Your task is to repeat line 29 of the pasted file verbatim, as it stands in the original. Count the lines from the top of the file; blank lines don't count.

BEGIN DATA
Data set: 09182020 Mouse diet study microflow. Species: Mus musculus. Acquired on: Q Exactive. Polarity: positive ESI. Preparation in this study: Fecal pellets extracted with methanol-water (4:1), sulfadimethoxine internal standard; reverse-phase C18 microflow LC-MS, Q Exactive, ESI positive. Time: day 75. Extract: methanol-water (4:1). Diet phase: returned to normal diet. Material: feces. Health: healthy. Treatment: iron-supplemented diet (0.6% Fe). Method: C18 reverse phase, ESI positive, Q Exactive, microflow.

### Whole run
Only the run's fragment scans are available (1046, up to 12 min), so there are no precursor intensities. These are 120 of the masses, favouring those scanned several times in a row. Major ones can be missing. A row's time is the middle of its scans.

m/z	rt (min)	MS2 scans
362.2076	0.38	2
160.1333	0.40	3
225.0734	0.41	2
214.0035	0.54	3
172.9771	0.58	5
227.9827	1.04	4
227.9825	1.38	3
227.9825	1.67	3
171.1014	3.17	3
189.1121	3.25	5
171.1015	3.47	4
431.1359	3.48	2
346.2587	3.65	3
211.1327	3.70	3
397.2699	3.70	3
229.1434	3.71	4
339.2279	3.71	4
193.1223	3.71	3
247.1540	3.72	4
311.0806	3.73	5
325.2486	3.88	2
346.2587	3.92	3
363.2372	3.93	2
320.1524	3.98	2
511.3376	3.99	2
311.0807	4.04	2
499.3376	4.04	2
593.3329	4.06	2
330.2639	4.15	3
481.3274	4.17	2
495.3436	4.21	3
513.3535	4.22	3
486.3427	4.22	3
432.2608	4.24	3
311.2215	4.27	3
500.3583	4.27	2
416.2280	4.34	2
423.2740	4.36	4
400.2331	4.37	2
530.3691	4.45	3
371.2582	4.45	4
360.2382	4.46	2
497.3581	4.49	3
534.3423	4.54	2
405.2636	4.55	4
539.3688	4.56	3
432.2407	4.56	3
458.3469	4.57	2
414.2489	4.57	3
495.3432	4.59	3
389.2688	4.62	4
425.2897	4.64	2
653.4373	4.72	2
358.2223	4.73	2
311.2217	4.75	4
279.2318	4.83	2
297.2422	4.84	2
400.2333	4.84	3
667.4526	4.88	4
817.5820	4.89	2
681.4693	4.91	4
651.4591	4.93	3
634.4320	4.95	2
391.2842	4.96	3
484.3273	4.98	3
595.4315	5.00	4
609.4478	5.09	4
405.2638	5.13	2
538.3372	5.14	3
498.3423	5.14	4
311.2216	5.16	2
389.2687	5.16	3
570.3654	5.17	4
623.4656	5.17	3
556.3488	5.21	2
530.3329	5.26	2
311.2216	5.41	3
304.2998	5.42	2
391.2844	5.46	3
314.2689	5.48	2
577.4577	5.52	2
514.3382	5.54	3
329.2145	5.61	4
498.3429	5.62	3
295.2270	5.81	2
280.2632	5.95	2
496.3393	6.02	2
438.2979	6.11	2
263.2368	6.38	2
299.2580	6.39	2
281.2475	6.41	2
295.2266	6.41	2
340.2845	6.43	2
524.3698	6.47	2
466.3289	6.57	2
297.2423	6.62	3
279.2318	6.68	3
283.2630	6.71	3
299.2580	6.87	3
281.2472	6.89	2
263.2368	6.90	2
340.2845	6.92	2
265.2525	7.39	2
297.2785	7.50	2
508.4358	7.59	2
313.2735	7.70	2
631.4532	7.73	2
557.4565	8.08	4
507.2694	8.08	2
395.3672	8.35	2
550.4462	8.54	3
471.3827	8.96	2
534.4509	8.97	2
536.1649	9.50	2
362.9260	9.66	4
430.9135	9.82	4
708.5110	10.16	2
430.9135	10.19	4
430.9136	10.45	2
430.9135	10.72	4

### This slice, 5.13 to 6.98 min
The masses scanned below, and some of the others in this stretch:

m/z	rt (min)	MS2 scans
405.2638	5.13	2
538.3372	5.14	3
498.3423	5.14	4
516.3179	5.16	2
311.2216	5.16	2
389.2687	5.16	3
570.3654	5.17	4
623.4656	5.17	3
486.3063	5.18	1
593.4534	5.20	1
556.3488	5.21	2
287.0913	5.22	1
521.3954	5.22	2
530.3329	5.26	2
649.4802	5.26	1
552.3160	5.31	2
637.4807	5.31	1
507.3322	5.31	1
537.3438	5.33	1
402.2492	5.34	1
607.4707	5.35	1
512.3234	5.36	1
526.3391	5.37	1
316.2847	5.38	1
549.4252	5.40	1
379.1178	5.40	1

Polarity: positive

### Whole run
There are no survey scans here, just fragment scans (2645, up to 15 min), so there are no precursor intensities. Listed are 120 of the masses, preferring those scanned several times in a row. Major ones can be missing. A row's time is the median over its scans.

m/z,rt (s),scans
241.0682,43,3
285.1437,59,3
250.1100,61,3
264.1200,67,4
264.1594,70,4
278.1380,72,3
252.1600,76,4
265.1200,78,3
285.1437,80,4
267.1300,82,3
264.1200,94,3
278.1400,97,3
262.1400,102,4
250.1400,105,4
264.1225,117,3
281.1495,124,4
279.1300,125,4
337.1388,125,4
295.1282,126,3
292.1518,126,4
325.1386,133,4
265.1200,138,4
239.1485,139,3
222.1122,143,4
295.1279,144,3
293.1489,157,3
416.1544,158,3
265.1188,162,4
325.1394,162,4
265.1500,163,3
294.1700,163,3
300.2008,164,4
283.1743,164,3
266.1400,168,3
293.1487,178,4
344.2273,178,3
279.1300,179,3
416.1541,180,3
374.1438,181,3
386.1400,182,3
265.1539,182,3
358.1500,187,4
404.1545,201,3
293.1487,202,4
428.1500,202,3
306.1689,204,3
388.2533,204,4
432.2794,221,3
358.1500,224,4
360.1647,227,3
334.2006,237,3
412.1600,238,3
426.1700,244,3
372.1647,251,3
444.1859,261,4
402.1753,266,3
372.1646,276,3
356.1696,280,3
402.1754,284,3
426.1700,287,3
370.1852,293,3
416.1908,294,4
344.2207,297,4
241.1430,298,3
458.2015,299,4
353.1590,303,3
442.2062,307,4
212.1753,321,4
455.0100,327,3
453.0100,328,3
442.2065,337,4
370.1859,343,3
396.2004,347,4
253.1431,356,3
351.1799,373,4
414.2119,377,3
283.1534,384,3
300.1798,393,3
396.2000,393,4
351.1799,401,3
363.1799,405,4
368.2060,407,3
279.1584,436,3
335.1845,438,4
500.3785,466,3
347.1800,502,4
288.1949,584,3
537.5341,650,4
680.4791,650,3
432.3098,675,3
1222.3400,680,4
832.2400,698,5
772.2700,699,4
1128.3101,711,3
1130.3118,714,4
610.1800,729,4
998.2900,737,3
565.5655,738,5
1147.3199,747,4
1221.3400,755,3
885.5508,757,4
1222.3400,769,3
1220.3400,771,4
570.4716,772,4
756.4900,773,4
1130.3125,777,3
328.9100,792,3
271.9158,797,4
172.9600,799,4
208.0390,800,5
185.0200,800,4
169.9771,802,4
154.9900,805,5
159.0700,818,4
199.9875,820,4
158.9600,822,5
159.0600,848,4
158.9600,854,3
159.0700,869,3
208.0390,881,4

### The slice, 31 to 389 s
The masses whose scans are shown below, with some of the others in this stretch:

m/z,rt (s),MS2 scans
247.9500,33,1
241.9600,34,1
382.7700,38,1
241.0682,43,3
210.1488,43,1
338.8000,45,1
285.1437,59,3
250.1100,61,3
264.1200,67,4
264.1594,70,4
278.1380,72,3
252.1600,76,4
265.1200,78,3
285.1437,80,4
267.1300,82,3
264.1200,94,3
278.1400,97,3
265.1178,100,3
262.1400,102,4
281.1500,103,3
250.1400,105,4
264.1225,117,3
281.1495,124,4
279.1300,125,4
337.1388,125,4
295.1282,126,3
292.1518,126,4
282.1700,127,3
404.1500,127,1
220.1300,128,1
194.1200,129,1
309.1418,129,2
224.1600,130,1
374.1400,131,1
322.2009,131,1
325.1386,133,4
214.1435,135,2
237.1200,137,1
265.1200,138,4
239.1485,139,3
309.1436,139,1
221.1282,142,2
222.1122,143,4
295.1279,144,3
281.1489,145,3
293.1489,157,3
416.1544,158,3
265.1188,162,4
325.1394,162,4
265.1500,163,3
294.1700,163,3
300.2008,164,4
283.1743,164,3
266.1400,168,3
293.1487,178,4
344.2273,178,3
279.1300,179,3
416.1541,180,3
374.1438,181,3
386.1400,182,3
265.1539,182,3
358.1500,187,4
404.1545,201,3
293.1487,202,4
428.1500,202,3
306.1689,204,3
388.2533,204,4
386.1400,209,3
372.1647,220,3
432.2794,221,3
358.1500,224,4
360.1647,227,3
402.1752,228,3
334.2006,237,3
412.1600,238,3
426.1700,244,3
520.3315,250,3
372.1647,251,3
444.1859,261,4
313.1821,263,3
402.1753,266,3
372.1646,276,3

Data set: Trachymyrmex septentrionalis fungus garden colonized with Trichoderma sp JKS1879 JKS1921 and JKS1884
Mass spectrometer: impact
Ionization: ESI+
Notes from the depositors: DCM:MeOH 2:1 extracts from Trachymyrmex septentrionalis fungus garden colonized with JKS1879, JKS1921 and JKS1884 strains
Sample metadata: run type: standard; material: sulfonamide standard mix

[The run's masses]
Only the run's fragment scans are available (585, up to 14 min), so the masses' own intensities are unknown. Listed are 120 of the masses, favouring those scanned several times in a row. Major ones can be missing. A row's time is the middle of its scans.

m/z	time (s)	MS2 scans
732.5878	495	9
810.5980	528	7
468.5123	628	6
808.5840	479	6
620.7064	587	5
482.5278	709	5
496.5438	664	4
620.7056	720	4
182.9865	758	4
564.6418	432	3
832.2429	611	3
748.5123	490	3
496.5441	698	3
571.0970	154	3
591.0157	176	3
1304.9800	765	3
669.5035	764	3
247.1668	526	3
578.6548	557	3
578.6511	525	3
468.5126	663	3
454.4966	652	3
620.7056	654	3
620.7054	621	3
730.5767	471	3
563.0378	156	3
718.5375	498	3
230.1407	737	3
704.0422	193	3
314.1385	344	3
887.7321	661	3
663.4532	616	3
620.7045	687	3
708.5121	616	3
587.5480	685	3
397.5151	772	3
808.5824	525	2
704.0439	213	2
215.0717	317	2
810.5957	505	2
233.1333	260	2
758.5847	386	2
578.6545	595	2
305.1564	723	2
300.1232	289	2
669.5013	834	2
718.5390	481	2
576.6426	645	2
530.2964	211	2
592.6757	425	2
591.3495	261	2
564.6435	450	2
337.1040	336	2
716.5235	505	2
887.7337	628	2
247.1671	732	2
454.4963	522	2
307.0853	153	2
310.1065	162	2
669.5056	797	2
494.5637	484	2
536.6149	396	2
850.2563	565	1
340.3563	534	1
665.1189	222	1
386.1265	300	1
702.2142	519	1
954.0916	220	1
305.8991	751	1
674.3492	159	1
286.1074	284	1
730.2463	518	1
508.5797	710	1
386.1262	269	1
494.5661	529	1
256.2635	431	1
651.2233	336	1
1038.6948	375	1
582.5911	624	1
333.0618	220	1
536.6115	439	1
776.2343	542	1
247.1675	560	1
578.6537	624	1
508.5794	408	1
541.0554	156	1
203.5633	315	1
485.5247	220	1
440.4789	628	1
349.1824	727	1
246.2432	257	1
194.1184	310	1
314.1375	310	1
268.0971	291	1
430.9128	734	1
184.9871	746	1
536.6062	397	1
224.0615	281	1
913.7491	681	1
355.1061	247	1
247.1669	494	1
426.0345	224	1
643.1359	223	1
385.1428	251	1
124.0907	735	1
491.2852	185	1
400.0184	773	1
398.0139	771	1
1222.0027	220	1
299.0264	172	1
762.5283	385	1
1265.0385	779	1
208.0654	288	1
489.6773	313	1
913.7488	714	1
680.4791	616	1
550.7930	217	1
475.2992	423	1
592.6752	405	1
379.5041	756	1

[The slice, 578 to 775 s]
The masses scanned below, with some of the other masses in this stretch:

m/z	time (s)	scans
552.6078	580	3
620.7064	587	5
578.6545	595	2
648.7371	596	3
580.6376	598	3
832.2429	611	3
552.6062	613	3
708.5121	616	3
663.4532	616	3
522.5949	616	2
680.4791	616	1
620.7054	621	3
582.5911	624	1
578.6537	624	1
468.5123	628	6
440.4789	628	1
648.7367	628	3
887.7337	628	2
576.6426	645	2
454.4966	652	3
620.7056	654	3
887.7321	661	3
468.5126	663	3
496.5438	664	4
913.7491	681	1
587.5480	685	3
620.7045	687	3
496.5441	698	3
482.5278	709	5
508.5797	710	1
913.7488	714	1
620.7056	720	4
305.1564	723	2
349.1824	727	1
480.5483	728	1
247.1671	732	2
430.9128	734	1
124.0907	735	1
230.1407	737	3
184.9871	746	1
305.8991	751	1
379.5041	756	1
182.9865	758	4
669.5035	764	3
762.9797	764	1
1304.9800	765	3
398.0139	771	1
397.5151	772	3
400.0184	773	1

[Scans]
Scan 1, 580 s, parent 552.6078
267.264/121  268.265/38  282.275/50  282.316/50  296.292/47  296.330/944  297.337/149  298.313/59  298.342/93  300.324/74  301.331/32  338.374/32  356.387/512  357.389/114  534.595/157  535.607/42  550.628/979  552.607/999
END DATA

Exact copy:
511.3376	3.99	2